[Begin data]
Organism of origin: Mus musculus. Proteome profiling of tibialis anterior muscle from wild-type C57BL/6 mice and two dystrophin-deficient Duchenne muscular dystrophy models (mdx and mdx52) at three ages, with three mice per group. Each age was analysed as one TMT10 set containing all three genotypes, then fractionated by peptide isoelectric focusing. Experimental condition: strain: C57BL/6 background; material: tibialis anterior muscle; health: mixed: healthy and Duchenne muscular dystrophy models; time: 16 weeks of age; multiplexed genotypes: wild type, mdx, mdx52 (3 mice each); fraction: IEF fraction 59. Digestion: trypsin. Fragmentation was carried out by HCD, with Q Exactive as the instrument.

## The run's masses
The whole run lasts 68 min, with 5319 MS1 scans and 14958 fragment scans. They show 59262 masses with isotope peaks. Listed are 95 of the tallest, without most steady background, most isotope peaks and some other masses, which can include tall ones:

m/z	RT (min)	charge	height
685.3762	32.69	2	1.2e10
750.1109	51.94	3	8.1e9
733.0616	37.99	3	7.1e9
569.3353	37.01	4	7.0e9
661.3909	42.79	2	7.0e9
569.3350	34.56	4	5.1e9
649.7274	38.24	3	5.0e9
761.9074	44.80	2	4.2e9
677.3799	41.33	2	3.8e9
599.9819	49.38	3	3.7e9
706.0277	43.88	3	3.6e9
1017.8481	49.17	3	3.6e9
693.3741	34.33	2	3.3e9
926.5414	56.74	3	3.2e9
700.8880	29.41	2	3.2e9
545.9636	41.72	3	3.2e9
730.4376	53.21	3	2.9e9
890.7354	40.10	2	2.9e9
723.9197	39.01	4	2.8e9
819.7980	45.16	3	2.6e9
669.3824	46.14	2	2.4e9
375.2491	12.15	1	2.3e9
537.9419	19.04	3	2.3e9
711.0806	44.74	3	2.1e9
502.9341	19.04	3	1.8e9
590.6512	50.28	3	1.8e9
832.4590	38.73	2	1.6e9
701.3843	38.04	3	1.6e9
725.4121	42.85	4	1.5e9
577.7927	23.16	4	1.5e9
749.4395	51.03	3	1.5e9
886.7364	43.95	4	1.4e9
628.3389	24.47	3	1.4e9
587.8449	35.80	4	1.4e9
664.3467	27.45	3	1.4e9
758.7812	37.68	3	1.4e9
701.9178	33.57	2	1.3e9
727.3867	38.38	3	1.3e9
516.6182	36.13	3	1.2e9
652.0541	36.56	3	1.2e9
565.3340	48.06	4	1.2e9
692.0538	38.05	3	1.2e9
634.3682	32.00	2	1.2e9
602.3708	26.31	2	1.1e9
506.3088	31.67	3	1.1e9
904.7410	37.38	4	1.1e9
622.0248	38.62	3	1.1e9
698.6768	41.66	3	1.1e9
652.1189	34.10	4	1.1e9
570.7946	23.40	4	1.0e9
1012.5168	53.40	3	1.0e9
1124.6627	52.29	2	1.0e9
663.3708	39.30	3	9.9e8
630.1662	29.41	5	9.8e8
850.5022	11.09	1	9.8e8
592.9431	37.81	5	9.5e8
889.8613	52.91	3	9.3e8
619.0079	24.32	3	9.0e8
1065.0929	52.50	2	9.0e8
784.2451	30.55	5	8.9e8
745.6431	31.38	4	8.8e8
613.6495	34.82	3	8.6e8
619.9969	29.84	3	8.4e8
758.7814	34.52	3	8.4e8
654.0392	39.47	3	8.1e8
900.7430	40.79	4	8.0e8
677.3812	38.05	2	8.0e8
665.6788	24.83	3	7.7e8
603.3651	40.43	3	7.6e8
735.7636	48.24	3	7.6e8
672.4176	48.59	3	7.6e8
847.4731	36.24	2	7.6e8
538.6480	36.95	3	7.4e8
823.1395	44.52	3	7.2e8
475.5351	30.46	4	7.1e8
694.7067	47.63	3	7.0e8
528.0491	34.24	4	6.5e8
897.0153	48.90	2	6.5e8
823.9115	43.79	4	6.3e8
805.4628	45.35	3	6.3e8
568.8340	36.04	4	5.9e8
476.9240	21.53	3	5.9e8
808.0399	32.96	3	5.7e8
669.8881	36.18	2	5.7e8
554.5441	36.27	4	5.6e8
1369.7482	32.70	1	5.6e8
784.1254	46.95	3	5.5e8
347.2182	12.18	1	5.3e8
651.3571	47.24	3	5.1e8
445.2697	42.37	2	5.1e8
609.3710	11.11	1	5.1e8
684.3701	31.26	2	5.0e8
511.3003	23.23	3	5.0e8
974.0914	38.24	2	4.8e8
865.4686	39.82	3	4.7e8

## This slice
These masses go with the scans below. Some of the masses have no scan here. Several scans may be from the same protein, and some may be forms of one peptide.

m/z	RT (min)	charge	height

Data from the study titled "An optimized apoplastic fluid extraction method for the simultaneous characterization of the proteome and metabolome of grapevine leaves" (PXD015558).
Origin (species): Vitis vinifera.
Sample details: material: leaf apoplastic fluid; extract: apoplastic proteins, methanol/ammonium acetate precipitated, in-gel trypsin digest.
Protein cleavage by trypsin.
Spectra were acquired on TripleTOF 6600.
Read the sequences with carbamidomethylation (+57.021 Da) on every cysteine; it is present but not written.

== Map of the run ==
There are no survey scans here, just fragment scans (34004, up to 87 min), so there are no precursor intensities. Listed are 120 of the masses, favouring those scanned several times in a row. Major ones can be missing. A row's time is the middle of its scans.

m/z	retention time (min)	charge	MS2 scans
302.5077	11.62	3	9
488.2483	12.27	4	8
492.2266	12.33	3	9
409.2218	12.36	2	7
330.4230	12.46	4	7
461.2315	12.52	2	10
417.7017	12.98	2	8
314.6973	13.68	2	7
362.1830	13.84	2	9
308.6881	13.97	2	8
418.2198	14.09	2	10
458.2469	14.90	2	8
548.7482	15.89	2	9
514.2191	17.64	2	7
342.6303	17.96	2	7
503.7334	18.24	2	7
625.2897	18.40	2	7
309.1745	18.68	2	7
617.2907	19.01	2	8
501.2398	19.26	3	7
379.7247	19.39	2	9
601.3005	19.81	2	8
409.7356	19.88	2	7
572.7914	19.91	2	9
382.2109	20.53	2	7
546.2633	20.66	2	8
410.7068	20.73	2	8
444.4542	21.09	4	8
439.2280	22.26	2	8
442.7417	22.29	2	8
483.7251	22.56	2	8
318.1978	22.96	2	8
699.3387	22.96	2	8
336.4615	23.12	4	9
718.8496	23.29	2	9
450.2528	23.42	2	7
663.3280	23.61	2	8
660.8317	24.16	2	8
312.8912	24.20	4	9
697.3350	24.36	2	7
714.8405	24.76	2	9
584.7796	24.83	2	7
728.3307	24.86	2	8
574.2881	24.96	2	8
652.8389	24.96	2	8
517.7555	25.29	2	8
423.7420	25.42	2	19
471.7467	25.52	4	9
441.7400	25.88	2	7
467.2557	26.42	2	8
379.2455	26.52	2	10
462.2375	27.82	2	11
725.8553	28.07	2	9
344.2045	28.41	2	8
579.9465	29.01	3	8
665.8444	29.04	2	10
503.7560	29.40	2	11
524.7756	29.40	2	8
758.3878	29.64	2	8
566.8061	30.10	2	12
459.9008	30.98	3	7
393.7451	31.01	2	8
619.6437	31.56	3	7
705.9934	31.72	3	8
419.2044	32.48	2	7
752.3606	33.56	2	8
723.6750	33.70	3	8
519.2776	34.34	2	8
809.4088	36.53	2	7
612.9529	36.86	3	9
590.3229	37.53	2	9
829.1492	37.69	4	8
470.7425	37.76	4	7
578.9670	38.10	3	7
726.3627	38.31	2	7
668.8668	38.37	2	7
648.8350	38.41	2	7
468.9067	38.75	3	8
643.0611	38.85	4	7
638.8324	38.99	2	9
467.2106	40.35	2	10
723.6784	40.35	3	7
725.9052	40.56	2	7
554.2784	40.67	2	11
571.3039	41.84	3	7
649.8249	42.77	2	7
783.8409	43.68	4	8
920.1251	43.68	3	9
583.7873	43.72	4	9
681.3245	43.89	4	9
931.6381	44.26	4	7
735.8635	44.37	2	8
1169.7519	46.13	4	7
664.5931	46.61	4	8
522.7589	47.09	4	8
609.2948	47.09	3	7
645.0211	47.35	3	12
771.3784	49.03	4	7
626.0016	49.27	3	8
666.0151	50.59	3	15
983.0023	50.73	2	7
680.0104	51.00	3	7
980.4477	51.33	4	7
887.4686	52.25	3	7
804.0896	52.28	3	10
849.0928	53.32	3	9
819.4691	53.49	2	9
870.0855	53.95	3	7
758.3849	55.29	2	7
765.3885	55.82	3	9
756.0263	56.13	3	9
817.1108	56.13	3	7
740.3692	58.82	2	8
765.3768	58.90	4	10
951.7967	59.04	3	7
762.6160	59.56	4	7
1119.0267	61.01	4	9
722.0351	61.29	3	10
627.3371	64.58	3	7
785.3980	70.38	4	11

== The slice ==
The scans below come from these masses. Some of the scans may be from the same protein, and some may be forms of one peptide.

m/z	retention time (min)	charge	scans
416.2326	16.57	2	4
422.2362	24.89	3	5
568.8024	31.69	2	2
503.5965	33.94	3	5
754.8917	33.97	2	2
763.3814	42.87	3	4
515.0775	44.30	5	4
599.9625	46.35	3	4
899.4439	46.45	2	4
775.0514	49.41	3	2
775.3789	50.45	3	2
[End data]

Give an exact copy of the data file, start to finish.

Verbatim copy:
Organism of origin: Mus musculus. Proteome profiling of tibialis anterior muscle from wild-type C57BL/6 mice and two dystrophin-deficient Duchenne muscular dystrophy models (mdx and mdx52) at three ages, with three mice per group. Each age was analysed as one TMT10 set containing all three genotypes, then fractionated by peptide isoelectric focusing. Experimental condition: strain: C57BL/6 background; material: tibialis anterior muscle; health: mixed: healthy and Duchenne muscular dystrophy models; time: 16 weeks of age; multiplexed genotypes: wild type, mdx, mdx52 (3 mice each); fraction: IEF fraction 59. Digestion: trypsin. Fragmentation was carried out by HCD, with Q Exactive as the instrument.

## The run's masses
The whole run lasts 68 min, with 5319 MS1 scans and 14958 fragment scans. They show 59262 masses with isotope peaks. Listed are 95 of the tallest, without most steady background, most isotope peaks and some other masses, which can include tall ones:

m/z	RT (min)	charge	height
685.3762	32.69	2	1.2e10
750.1109	51.94	3	8.1e9
733.0616	37.99	3	7.1e9
569.3353	37.01	4	7.0e9
661.3909	42.79	2	7.0e9
569.3350	34.56	4	5.1e9
649.7274	38.24	3	5.0e9
761.9074	44.80	2	4.2e9
677.3799	41.33	2	3.8e9
599.9819	49.38	3	3.7e9
706.0277	43.88	3	3.6e9
1017.8481	49.17	3	3.6e9
693.3741	34.33	2	3.3e9
926.5414	56.74	3	3.2e9
700.8880	29.41	2	3.2e9
545.9636	41.72	3	3.2e9
730.4376	53.21	3	2.9e9
890.7354	40.10	2	2.9e9
723.9197	39.01	4	2.8e9
819.7980	45.16	3	2.6e9
669.3824	46.14	2	2.4e9
375.2491	12.15	1	2.3e9
537.9419	19.04	3	2.3e9
711.0806	44.74	3	2.1e9
502.9341	19.04	3	1.8e9
590.6512	50.28	3	1.8e9
832.4590	38.73	2	1.6e9
701.3843	38.04	3	1.6e9
725.4121	42.85	4	1.5e9
577.7927	23.16	4	1.5e9
749.4395	51.03	3	1.5e9
886.7364	43.95	4	1.4e9
628.3389	24.47	3	1.4e9
587.8449	35.80	4	1.4e9
664.3467	27.45	3	1.4e9
758.7812	37.68	3	1.4e9
701.9178	33.57	2	1.3e9
727.3867	38.38	3	1.3e9
516.6182	36.13	3	1.2e9
652.0541	36.56	3	1.2e9
565.3340	48.06	4	1.2e9
692.0538	38.05	3	1.2e9
634.3682	32.00	2	1.2e9
602.3708	26.31	2	1.1e9
506.3088	31.67	3	1.1e9
904.7410	37.38	4	1.1e9
622.0248	38.62	3	1.1e9
698.6768	41.66	3	1.1e9
652.1189	34.10	4	1.1e9
570.7946	23.40	4	1.0e9
1012.5168	53.40	3	1.0e9
1124.6627	52.29	2	1.0e9
663.3708	39.30	3	9.9e8
630.1662	29.41	5	9.8e8
850.5022	11.09	1	9.8e8
592.9431	37.81	5	9.5e8
889.8613	52.91	3	9.3e8
619.0079	24.32	3	9.0e8
1065.0929	52.50	2	9.0e8
784.2451	30.55	5	8.9e8
745.6431	31.38	4	8.8e8
613.6495	34.82	3	8.6e8
619.9969	29.84	3	8.4e8
758.7814	34.52	3	8.4e8
654.0392	39.47	3	8.1e8
900.7430	40.79	4	8.0e8
677.3812	38.05	2	8.0e8
665.6788	24.83	3	7.7e8
603.3651	40.43	3	7.6e8
735.7636	48.24	3	7.6e8
672.4176	48.59	3	7.6e8
847.4731	36.24	2	7.6e8
538.6480	36.95	3	7.4e8
823.1395	44.52	3	7.2e8
475.5351	30.46	4	7.1e8
694.7067	47.63	3	7.0e8
528.0491	34.24	4	6.5e8
897.0153	48.90	2	6.5e8
823.9115	43.79	4	6.3e8
805.4628	45.35	3	6.3e8
568.8340	36.04	4	5.9e8
476.9240	21.53	3	5.9e8
808.0399	32.96	3	5.7e8
669.8881	36.18	2	5.7e8
554.5441	36.27	4	5.6e8
1369.7482	32.70	1	5.6e8
784.1254	46.95	3	5.5e8
347.2182	12.18	1	5.3e8
651.3571	47.24	3	5.1e8
445.2697	42.37	2	5.1e8
609.3710	11.11	1	5.1e8
684.3701	31.26	2	5.0e8
511.3003	23.23	3	5.0e8
974.0914	38.24	2	4.8e8
865.4686	39.82	3	4.7e8

## This slice
These masses go with the scans below. Some of the masses have no scan here. Several scans may be from the same protein, and some may be forms of one peptide.

m/z	RT (min)	charge	height

Data from the study titled "An optimized apoplastic fluid extraction method for the simultaneous characterization of the proteome and metabolome of grapevine leaves" (PXD015558).
Origin (species): Vitis vinifera.
Sample details: material: leaf apoplastic fluid; extract: apoplastic proteins, methanol/ammonium acetate precipitated, in-gel trypsin digest.
Protein cleavage by trypsin.
Spectra were acquired on TripleTOF 6600.
Read the sequences with carbamidomethylation (+57.021 Da) on every cysteine; it is present but not written.

== Map of the run ==
There are no survey scans here, just fragment scans (34004, up to 87 min), so there are no precursor intensities. Listed are 120 of the masses, favouring those scanned several times in a row. Major ones can be missing. A row's time is the middle of its scans.

m/z	retention time (min)	charge	MS2 scans
302.5077	11.62	3	9
488.2483	12.27	4	8
492.2266	12.33	3	9
409.2218	12.36	2	7
330.4230	12.46	4	7
461.2315	12.52	2	10
417.7017	12.98	2	8
314.6973	13.68	2	7
362.1830	13.84	2	9
308.6881	13.97	2	8
418.2198	14.09	2	10
458.2469	14.90	2	8
548.7482	15.89	2	9
514.2191	17.64	2	7
342.6303	17.96	2	7
503.7334	18.24	2	7
625.2897	18.40	2	7
309.1745	18.68	2	7
617.2907	19.01	2	8
501.2398	19.26	3	7
379.7247	19.39	2	9
601.3005	19.81	2	8
409.7356	19.88	2	7
572.7914	19.91	2	9
382.2109	20.53	2	7
546.2633	20.66	2	8
410.7068	20.73	2	8
444.4542	21.09	4	8
439.2280	22.26	2	8
442.7417	22.29	2	8
483.7251	22.56	2	8
318.1978	22.96	2	8
699.3387	22.96	2	8
336.4615	23.12	4	9
718.8496	23.29	2	9
450.2528	23.42	2	7
663.3280	23.61	2	8
660.8317	24.16	2	8
312.8912	24.20	4	9
697.3350	24.36	2	7
714.8405	24.76	2	9
584.7796	24.83	2	7
728.3307	24.86	2	8
574.2881	24.96	2	8
652.8389	24.96	2	8
517.7555	25.29	2	8
423.7420	25.42	2	19
471.7467	25.52	4	9
441.7400	25.88	2	7
467.2557	26.42	2	8
379.2455	26.52	2	10
462.2375	27.82	2	11
725.8553	28.07	2	9
344.2045	28.41	2	8
579.9465	29.01	3	8
665.8444	29.04	2	10
503.7560	29.40	2	11
524.7756	29.40	2	8
758.3878	29.64	2	8
566.8061	30.10	2	12
459.9008	30.98	3	7
393.7451	31.01	2	8
619.6437	31.56	3	7
705.9934	31.72	3	8
419.2044	32.48	2	7
752.3606	33.56	2	8
723.6750	33.70	3	8
519.2776	34.34	2	8
809.4088	36.53	2	7
612.9529	36.86	3	9
590.3229	37.53	2	9
829.1492	37.69	4	8
470.7425	37.76	4	7
578.9670	38.10	3	7
726.3627	38.31	2	7
668.8668	38.37	2	7
648.8350	38.41	2	7
468.9067	38.75	3	8
643.0611	38.85	4	7
638.8324	38.99	2	9
467.2106	40.35	2	10
723.6784	40.35	3	7
725.9052	40.56	2	7
554.2784	40.67	2	11
571.3039	41.84	3	7
649.8249	42.77	2	7
783.8409	43.68	4	8
920.1251	43.68	3	9
583.7873	43.72	4	9
681.3245	43.89	4	9
931.6381	44.26	4	7
735.8635	44.37	2	8
1169.7519	46.13	4	7
664.5931	46.61	4	8
522.7589	47.09	4	8
609.2948	47.09	3	7
645.0211	47.35	3	12
771.3784	49.03	4	7
626.0016	49.27	3	8
666.0151	50.59	3	15
983.0023	50.73	2	7
680.0104	51.00	3	7
980.4477	51.33	4	7
887.4686	52.25	3	7
804.0896	52.28	3	10
849.0928	53.32	3	9
819.4691	53.49	2	9
870.0855	53.95	3	7
758.3849	55.29	2	7
765.3885	55.82	3	9
756.0263	56.13	3	9
817.1108	56.13	3	7
740.3692	58.82	2	8
765.3768	58.90	4	10
951.7967	59.04	3	7
762.6160	59.56	4	7
1119.0267	61.01	4	9
722.0351	61.29	3	10
627.3371	64.58	3	7
785.3980	70.38	4	11

== The slice ==
The scans below come from these masses. Some of the scans may be from the same protein, and some may be forms of one peptide.

m/z	retention time (min)	charge	scans
416.2326	16.57	2	4
422.2362	24.89	3	5
568.8024	31.69	2	2
503.5965	33.94	3	5
754.8917	33.97	2	2
763.3814	42.87	3	4
515.0775	44.30	5	4
599.9625	46.35	3	4
899.4439	46.45	2	4
775.0514	49.41	3	2
775.3789	50.45	3	2